01 Aug 2013 04:40
RUNDU, 01 AUG (NAMPA) - The ear-tagging of livestock in the Northern Communal Areas (NCA) seems to no longer be a solution to minimising stock-theft as criminals now cut the ears of livestock in order to get rid of those tags.
The animals ears are cut off with sharp objects so that their origin cannot be traced.
From June to July this year, the Namibian Police have registered 19 cases of stock-theft involving 28 cattle in the Kavango Region, all of which were destined for Angola.
Cases of stock-theft in the region are on the increase, and according to the Namibian Police Force (NamPol)s Anti-Stock Theft Unit in the region, branding cattle is the only solution to positively identify stolen livestock.
Through this method, livestock is branded using the hot-iron branding system, which is based on registered brand marks.
Speaking to Nampa on Thursday, the Anti-Stock Theft Units Commander, Detective Inspector David Nghishitelwa encouraged livestock owners to apply for a brand mark with the Meat Board of Namibia so that their animals could be identified easily if stolen.
The Anti-Stock Theft Unit Commander explained that most stock theft suspects resort to removing the ear tags from the ears of cattle by cutting their ears off.
Nghishitelwas remarks come after the police on Monday discovered 14 cattle, which were stolen and driven into Angola from Namibia.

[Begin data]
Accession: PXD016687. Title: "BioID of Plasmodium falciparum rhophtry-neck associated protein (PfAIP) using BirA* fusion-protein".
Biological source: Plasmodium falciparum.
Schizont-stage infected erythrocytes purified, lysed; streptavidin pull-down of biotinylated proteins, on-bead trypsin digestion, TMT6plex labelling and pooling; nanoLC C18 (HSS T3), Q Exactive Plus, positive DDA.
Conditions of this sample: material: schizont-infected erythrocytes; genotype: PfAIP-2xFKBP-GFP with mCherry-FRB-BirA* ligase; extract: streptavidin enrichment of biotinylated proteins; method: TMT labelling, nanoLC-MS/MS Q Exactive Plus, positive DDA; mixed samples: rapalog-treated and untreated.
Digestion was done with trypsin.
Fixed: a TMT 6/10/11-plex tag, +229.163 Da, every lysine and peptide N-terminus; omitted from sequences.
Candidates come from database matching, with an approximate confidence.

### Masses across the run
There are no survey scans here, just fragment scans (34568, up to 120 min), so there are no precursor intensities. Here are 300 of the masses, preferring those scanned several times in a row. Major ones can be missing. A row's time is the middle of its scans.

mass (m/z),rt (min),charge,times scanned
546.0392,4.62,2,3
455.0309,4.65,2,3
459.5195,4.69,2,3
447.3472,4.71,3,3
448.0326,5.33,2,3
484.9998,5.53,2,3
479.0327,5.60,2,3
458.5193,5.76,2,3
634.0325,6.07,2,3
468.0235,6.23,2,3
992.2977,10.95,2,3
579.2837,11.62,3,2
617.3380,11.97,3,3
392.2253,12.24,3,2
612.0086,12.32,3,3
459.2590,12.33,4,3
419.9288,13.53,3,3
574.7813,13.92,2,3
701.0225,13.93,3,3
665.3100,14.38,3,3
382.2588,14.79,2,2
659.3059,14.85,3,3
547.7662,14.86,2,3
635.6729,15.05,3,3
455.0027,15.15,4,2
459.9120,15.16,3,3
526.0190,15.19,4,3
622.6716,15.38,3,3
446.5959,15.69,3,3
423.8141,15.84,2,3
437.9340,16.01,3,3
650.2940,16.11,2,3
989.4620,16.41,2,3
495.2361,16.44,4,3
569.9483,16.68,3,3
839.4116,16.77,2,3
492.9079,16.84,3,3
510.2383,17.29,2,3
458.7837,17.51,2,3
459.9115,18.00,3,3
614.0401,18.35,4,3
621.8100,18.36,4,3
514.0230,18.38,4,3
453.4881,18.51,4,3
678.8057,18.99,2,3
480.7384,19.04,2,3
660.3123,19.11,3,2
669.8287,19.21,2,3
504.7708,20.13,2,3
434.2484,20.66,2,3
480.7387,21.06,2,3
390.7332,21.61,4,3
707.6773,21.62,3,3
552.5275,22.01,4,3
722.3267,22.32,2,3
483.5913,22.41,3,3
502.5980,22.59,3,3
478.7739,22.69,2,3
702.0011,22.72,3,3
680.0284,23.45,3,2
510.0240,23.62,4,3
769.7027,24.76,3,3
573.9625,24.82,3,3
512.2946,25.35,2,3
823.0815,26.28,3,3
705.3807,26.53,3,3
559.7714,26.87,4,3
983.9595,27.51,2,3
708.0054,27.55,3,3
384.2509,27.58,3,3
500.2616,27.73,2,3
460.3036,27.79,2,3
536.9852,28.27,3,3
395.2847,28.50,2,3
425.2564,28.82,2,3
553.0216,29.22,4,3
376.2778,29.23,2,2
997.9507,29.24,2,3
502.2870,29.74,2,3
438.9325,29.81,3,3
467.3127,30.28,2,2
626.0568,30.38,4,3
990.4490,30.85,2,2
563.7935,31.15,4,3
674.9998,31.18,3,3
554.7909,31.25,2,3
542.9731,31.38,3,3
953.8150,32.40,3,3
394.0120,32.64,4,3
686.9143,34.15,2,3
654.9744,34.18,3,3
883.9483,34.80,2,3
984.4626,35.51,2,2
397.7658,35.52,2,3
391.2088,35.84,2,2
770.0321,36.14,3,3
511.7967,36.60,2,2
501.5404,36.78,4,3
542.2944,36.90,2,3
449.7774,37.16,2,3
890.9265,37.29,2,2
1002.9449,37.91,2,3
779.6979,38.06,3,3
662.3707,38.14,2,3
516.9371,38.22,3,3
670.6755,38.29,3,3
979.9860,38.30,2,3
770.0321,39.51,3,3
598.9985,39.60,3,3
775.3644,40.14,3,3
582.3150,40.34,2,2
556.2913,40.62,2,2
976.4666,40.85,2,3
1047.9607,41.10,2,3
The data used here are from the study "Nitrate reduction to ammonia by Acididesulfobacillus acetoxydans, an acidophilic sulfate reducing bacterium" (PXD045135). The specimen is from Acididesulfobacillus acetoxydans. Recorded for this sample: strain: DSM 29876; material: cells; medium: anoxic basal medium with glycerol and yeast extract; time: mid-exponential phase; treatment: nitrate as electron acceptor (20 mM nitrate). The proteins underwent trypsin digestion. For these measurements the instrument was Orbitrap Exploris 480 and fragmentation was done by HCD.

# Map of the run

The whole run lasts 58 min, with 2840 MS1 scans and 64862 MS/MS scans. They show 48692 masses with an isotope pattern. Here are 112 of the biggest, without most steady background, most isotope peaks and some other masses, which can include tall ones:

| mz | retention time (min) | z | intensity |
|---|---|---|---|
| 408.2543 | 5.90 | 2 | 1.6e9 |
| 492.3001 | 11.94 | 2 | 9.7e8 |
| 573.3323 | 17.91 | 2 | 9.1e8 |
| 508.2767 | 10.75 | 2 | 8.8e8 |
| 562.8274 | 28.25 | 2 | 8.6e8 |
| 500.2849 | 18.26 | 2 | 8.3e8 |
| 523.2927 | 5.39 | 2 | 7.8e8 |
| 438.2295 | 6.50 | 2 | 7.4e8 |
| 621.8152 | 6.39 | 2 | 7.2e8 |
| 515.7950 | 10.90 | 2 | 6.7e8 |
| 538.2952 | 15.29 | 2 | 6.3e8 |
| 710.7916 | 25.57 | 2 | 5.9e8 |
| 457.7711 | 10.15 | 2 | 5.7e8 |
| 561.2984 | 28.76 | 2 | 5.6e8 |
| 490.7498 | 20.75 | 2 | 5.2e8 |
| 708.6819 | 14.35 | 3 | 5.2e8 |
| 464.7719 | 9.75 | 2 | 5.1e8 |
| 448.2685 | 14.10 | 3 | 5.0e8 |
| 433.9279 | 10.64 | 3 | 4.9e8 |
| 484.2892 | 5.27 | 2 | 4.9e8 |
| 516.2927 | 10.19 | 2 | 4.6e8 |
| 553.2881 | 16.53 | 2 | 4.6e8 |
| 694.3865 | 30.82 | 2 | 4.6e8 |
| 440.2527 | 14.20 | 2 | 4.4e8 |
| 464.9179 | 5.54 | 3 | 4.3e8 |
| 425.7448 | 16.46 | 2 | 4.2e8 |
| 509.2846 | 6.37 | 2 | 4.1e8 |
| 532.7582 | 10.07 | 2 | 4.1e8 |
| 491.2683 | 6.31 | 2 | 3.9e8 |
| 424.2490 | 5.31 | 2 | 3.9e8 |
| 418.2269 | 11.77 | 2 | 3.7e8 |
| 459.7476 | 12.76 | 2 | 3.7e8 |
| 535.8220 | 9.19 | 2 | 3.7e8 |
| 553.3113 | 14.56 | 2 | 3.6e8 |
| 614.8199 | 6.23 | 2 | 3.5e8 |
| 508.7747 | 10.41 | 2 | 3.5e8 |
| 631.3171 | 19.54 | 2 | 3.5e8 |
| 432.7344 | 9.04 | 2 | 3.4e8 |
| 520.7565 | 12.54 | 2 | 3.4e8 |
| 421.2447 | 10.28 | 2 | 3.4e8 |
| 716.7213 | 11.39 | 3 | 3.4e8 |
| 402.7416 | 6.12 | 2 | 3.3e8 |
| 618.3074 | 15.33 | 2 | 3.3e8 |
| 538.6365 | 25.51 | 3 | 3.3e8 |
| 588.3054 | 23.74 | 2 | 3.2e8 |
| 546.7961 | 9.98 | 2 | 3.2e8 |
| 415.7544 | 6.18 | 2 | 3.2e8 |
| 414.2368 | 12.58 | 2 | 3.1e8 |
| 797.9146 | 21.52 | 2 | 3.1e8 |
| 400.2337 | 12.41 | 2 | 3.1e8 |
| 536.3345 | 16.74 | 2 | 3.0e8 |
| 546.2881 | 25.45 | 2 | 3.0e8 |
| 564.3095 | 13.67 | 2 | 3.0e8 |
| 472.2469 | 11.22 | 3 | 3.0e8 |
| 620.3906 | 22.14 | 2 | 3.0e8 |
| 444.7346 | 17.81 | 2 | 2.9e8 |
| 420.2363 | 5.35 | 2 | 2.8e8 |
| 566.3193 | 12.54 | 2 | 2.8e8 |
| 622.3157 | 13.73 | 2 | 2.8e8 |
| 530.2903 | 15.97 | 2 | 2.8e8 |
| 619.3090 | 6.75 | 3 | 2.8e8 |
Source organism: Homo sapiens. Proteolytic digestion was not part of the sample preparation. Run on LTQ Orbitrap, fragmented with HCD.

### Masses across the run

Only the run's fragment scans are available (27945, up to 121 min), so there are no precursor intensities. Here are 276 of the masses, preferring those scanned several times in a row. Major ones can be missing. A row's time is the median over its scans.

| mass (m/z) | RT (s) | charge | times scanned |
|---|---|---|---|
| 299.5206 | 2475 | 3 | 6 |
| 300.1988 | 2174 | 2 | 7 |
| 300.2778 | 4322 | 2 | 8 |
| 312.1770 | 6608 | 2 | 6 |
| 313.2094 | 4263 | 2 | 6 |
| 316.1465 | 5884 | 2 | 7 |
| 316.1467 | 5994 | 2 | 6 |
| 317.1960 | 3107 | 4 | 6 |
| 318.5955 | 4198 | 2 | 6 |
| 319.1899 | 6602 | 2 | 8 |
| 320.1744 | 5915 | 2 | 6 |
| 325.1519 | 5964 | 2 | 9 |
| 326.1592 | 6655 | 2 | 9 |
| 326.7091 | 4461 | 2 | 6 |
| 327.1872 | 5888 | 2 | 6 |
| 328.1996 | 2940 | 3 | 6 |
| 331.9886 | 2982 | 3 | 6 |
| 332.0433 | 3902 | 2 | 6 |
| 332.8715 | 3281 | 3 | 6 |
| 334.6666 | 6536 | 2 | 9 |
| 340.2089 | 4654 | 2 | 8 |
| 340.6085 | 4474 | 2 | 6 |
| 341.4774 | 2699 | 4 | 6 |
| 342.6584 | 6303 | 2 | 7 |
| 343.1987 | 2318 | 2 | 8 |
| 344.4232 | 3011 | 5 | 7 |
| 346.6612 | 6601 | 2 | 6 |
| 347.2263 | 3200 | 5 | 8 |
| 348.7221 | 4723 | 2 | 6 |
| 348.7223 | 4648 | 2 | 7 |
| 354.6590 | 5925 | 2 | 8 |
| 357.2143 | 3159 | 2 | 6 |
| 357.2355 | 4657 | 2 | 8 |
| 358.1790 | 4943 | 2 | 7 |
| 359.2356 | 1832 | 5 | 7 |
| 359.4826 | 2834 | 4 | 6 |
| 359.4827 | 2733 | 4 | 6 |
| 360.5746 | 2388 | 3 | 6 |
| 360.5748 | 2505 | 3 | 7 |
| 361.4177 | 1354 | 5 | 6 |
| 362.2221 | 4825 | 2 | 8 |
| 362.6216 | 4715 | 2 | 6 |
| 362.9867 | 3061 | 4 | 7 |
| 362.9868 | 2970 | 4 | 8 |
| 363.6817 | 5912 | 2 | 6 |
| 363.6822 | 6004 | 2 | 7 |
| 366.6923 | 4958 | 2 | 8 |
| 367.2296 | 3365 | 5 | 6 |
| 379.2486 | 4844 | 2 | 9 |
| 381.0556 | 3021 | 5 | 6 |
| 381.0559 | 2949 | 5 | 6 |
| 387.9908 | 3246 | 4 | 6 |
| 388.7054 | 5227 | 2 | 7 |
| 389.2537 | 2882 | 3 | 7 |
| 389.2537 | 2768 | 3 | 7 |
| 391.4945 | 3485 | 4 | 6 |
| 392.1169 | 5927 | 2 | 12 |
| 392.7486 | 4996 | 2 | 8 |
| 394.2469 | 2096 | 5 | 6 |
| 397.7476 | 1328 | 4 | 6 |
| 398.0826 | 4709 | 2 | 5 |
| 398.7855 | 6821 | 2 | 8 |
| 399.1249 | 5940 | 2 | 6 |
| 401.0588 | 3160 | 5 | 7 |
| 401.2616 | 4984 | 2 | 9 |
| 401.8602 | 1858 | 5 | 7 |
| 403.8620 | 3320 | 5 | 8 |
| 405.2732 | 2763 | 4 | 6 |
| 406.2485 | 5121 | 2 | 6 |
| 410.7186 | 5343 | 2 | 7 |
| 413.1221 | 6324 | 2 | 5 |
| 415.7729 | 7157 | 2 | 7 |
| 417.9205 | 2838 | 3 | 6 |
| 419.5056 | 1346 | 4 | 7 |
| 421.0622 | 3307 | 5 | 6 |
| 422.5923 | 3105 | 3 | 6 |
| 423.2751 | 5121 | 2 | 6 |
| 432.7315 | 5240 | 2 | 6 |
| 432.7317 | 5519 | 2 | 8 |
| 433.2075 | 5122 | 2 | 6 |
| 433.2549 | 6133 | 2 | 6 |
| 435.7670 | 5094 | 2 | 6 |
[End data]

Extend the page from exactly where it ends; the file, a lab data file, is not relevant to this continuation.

The police followed the footprints of three suspects, and apprehended them about 15 kilometres (km) into Angola, where the cattle were found with their ear tags removed.
The tags were, however, found hidden in the suspects pockets following interrogation by the police.
I encourage cattle owners to use brandmarks because they are visible, and no one will remove them from the skin, said the Anti-Stock Theft Unit Commander.
The police on the same day came across a truck belonging to a prominent Rundu-based businessman (name withheld) on the Angolan side of the border. The truck was busy transporting 10 heads of cattle which also had their ear tags removed, Nghishitelwa explained.
The police ordered that the cattle be offloaded because there was no proof of purchase or identification as the ear tags had been removed.
The ear-tagging of livestock is part of the Namibian Livestock Identification and Traceability System (NamLITS) project for the Northern Communal Areas (NCA), which commenced in 2011.
It is aimed at ensuring that people can identify cattle by means of two official ear tags - a radio frequency identification (RFID) ear tag in the left ear, and a visual ear tag in the right ear.
The system was additionally designed to ensure the possibility of tracing sheep, goats and pigs in order to reduce the insecurity risks for these animals as well.